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Growing Morning Glories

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How do you plant and care for morning glories? These strong climbers have beautifully-shaped blooms that unfurl in the sun and romantic tendrils that lend old-fashioned charm. Learn more about growing morning glories.

About Morning Glories

Morning glories bloom from early summer to the first frost of fall. With slender stems and heart-shaped leaves, their trumpet-shaped flowers come in colors of pink, purple-blue, magenta, or white. Their fragrant, colorful flowers are not only attractive to our eyes but also beloved by butterflies and hummingbirds.

Train twining morning glory vines over a pergola or arch, or use as a dense groundcover. This drought-tolerant plant grows quickly—up to 10 feet in one season—and can self-seed fairly easily, too. Because of this, you’ll want to choose where you put this plant wisely! Otherwise, you may end up with more morning glories than you bargained for.

Warning: Morning glory seeds are poisonous, especially in large quantities. Keep them out of reach of children and pets. Learn more.

What’s the Difference Between Morning Glory and Bindweed?

The attractive annual morning glory (Ipomoea spp.) is often mistaken for its perennial cousin, field bindweed (Convolvulus arvensis), which is an aggressive, invasive weed native to Europe and Asia. Field bindweed—also called “perennial morning glory” or “creeping jenny”—grows similarly to annual morning glories, but sends out deep, deep roots, which make it very difficult to get rid of and allow it to overwinter in areas where cultivated morning glories could not.

To tell the difference between the plants, look closely at the leaves, flowers, and vines:

  • Field bindweed leaves are typically smaller than those of annual morning glories. Morning glory leaves may be 2 inches or more across; bindweed leaves rarely exceed 2 inches. Bindweed leaves are also shaped more like an arrowhead than those of morning glories, which are heart shaped.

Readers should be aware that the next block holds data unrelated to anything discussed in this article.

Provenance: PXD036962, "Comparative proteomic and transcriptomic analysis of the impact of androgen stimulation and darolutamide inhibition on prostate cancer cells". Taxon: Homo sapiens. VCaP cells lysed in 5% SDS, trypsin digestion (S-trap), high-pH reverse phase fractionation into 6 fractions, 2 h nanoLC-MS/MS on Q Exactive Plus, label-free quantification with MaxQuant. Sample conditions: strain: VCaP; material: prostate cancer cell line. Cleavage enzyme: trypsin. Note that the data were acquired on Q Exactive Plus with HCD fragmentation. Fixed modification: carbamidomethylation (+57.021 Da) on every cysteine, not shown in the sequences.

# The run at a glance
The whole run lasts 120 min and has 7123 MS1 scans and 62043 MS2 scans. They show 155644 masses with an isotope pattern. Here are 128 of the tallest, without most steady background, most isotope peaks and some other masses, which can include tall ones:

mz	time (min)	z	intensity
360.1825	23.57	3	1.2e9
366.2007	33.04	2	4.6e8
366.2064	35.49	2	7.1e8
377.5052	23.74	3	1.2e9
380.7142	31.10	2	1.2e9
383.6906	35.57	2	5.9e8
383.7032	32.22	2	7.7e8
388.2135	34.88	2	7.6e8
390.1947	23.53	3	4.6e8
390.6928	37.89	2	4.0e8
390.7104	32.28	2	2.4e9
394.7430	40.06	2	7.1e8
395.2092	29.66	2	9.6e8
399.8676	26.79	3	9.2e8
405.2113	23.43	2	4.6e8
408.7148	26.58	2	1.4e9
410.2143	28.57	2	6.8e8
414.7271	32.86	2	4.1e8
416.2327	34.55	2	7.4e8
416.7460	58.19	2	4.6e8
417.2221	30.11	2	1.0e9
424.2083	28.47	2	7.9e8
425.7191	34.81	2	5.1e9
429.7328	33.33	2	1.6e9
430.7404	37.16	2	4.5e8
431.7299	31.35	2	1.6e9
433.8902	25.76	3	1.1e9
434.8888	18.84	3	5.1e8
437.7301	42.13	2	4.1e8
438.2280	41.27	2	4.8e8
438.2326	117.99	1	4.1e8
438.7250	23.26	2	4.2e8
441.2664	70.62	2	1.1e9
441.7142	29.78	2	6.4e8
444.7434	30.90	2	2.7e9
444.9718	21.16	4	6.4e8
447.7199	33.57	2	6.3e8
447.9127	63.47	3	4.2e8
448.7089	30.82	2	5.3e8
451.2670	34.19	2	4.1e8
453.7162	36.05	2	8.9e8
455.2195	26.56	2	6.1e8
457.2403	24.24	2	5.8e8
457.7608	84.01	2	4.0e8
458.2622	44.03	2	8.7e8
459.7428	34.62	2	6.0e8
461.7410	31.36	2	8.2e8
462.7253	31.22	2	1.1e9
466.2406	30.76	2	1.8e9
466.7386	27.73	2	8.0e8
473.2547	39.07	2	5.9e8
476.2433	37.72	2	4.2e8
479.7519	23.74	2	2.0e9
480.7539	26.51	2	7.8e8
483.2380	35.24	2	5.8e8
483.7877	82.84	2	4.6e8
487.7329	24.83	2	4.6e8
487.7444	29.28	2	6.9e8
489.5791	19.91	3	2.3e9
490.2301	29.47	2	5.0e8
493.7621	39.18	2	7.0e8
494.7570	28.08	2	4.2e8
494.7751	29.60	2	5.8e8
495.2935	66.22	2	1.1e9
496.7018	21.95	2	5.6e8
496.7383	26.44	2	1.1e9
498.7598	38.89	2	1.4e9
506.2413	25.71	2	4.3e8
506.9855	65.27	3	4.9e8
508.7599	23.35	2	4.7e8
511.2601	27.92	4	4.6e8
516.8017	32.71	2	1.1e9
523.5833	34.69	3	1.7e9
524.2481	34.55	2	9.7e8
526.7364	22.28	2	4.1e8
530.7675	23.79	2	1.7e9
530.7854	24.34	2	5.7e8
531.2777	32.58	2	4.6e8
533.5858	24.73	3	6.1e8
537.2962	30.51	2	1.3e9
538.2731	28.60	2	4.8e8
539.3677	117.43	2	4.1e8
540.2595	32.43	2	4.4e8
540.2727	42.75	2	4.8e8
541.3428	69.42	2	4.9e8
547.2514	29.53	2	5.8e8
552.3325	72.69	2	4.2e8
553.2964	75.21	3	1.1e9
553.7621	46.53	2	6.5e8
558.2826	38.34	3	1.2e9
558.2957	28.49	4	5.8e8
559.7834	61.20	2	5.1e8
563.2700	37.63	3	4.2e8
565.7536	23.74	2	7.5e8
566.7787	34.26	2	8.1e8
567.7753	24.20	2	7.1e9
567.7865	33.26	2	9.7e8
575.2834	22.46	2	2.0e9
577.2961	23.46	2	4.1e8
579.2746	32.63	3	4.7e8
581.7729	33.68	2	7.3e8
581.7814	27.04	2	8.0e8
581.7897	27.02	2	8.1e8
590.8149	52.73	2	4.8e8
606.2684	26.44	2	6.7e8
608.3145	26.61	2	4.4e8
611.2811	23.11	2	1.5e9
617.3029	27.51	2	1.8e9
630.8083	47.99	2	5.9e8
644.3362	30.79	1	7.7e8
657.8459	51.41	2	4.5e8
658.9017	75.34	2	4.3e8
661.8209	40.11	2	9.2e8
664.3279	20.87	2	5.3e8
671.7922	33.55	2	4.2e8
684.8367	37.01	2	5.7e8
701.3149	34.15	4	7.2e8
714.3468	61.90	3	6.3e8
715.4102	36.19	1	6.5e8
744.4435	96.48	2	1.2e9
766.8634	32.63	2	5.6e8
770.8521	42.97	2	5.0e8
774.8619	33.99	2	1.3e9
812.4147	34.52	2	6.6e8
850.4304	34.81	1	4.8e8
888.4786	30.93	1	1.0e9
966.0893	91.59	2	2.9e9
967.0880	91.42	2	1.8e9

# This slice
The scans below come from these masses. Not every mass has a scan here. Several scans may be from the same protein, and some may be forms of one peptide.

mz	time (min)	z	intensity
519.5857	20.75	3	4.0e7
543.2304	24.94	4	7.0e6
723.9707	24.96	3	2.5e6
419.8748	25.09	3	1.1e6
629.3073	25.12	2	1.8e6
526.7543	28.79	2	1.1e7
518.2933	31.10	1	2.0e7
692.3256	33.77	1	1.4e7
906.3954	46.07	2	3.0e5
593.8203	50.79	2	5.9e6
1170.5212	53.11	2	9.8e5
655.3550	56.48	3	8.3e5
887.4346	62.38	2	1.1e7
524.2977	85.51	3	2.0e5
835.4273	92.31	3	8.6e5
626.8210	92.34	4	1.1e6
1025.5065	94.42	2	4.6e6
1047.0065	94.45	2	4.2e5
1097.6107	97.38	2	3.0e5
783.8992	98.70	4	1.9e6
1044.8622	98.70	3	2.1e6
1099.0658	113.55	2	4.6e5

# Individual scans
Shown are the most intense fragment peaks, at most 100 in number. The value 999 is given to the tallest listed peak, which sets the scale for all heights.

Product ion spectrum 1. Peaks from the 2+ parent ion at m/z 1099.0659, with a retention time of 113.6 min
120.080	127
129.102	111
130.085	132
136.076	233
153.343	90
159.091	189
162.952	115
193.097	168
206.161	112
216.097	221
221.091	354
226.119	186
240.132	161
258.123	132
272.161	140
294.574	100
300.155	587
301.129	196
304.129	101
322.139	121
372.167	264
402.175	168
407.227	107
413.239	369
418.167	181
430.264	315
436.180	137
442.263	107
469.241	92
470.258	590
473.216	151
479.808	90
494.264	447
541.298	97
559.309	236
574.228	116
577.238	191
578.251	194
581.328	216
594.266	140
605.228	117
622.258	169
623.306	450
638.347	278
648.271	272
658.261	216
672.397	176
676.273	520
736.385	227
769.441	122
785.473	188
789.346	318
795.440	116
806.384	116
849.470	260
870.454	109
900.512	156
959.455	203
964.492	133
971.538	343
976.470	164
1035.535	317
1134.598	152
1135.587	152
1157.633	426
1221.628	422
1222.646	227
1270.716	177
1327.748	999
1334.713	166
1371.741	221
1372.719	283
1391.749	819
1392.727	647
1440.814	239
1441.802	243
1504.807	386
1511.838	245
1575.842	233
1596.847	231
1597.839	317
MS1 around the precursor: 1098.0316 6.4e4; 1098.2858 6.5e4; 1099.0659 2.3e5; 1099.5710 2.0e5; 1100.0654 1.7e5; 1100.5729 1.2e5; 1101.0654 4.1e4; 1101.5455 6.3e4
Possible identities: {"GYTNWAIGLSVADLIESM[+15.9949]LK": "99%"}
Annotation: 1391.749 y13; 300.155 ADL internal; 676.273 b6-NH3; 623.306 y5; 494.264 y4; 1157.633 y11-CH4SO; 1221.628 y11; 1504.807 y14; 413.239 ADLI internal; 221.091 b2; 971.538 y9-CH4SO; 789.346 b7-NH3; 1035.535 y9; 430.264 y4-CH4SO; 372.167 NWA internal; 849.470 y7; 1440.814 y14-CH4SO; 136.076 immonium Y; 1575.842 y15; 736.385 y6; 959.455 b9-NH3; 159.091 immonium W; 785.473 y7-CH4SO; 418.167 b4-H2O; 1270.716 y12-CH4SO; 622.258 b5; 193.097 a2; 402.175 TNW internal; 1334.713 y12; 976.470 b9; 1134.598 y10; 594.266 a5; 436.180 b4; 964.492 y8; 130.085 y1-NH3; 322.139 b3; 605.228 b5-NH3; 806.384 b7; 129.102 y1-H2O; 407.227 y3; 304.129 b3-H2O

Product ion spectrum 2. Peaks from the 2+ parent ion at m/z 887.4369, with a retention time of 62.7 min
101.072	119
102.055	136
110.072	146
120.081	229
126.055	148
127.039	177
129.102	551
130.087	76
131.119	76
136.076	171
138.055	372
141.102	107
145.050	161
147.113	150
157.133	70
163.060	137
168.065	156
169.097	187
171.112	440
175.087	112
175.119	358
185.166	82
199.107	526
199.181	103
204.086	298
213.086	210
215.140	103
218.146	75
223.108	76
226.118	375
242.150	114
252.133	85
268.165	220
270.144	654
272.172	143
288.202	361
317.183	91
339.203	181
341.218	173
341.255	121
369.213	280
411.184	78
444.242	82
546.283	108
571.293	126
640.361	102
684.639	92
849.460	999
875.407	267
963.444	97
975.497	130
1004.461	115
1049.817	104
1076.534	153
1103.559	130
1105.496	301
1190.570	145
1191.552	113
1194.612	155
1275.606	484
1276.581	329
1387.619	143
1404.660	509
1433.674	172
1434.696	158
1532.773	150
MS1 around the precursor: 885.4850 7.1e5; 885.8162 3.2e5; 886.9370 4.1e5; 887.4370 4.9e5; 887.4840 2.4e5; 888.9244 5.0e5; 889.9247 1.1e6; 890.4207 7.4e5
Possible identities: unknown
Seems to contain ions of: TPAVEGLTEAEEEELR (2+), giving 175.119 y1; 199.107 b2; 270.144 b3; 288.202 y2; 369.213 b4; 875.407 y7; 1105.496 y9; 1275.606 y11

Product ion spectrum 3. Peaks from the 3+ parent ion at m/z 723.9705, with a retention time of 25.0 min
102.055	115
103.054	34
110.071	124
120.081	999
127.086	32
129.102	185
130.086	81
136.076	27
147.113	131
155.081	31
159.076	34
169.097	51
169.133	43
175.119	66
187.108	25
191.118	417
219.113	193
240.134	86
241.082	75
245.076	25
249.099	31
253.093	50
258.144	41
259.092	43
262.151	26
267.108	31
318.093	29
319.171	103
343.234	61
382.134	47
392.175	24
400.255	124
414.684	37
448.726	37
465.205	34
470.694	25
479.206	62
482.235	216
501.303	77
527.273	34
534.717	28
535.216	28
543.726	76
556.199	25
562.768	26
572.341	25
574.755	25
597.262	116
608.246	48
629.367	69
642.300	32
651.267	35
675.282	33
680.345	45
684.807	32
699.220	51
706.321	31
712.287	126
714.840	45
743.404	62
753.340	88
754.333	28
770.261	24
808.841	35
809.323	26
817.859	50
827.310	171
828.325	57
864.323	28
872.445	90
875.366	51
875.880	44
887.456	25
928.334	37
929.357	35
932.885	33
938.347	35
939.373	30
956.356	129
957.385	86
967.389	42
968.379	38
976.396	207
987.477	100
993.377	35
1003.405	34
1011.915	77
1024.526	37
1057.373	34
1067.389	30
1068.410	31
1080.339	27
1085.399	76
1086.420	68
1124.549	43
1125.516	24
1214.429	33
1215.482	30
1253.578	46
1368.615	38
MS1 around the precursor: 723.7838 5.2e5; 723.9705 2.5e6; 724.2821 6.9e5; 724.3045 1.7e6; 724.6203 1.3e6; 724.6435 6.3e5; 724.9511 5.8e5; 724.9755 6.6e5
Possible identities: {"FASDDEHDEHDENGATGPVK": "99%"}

• Field bindweed flowers only occur in either pink or white, whereas annual morning glory flowers may be pink, white, magenta, blue, purple, or red, and are much larger than those of the bindweed.
  • Morning glory vines are usually thicker than bindweed’s vines, and typically have small hairs.

In any case, if you come across a plant in your garden that resembles morning glory and you know you didn’t plant it, it’s best to err on the side of caution and treat it as a weed.

Planting

When to Plant Morning Glories

  • Sow morning glory seeds in late spring or early summer, once the ground has warmed to about 64°F (18°C).

Choosing and Preparing a Planting Site

  • Grow morning glories in a sunny spot. They need a lot of sun to bloom their best!
  • Plant in moderately fertile, well-drained soil.
  • Choose a site that is sheltered from strong, drying winds.
  • Give them a fence, lattice, or trellis to climb.

How to Plant Morning Glories

  • Germination rates are improved by filing down the seeds just enough to break the coat, then soaking them for 24 hours before planting. This encourages them to send out a root (it looks like a little worm).
  • Cover lightly with ¼-inch of soil. Space seeds about 6 inches apart.
  • Water thoroughly at planting.
  • Seedlings should appear in about a week.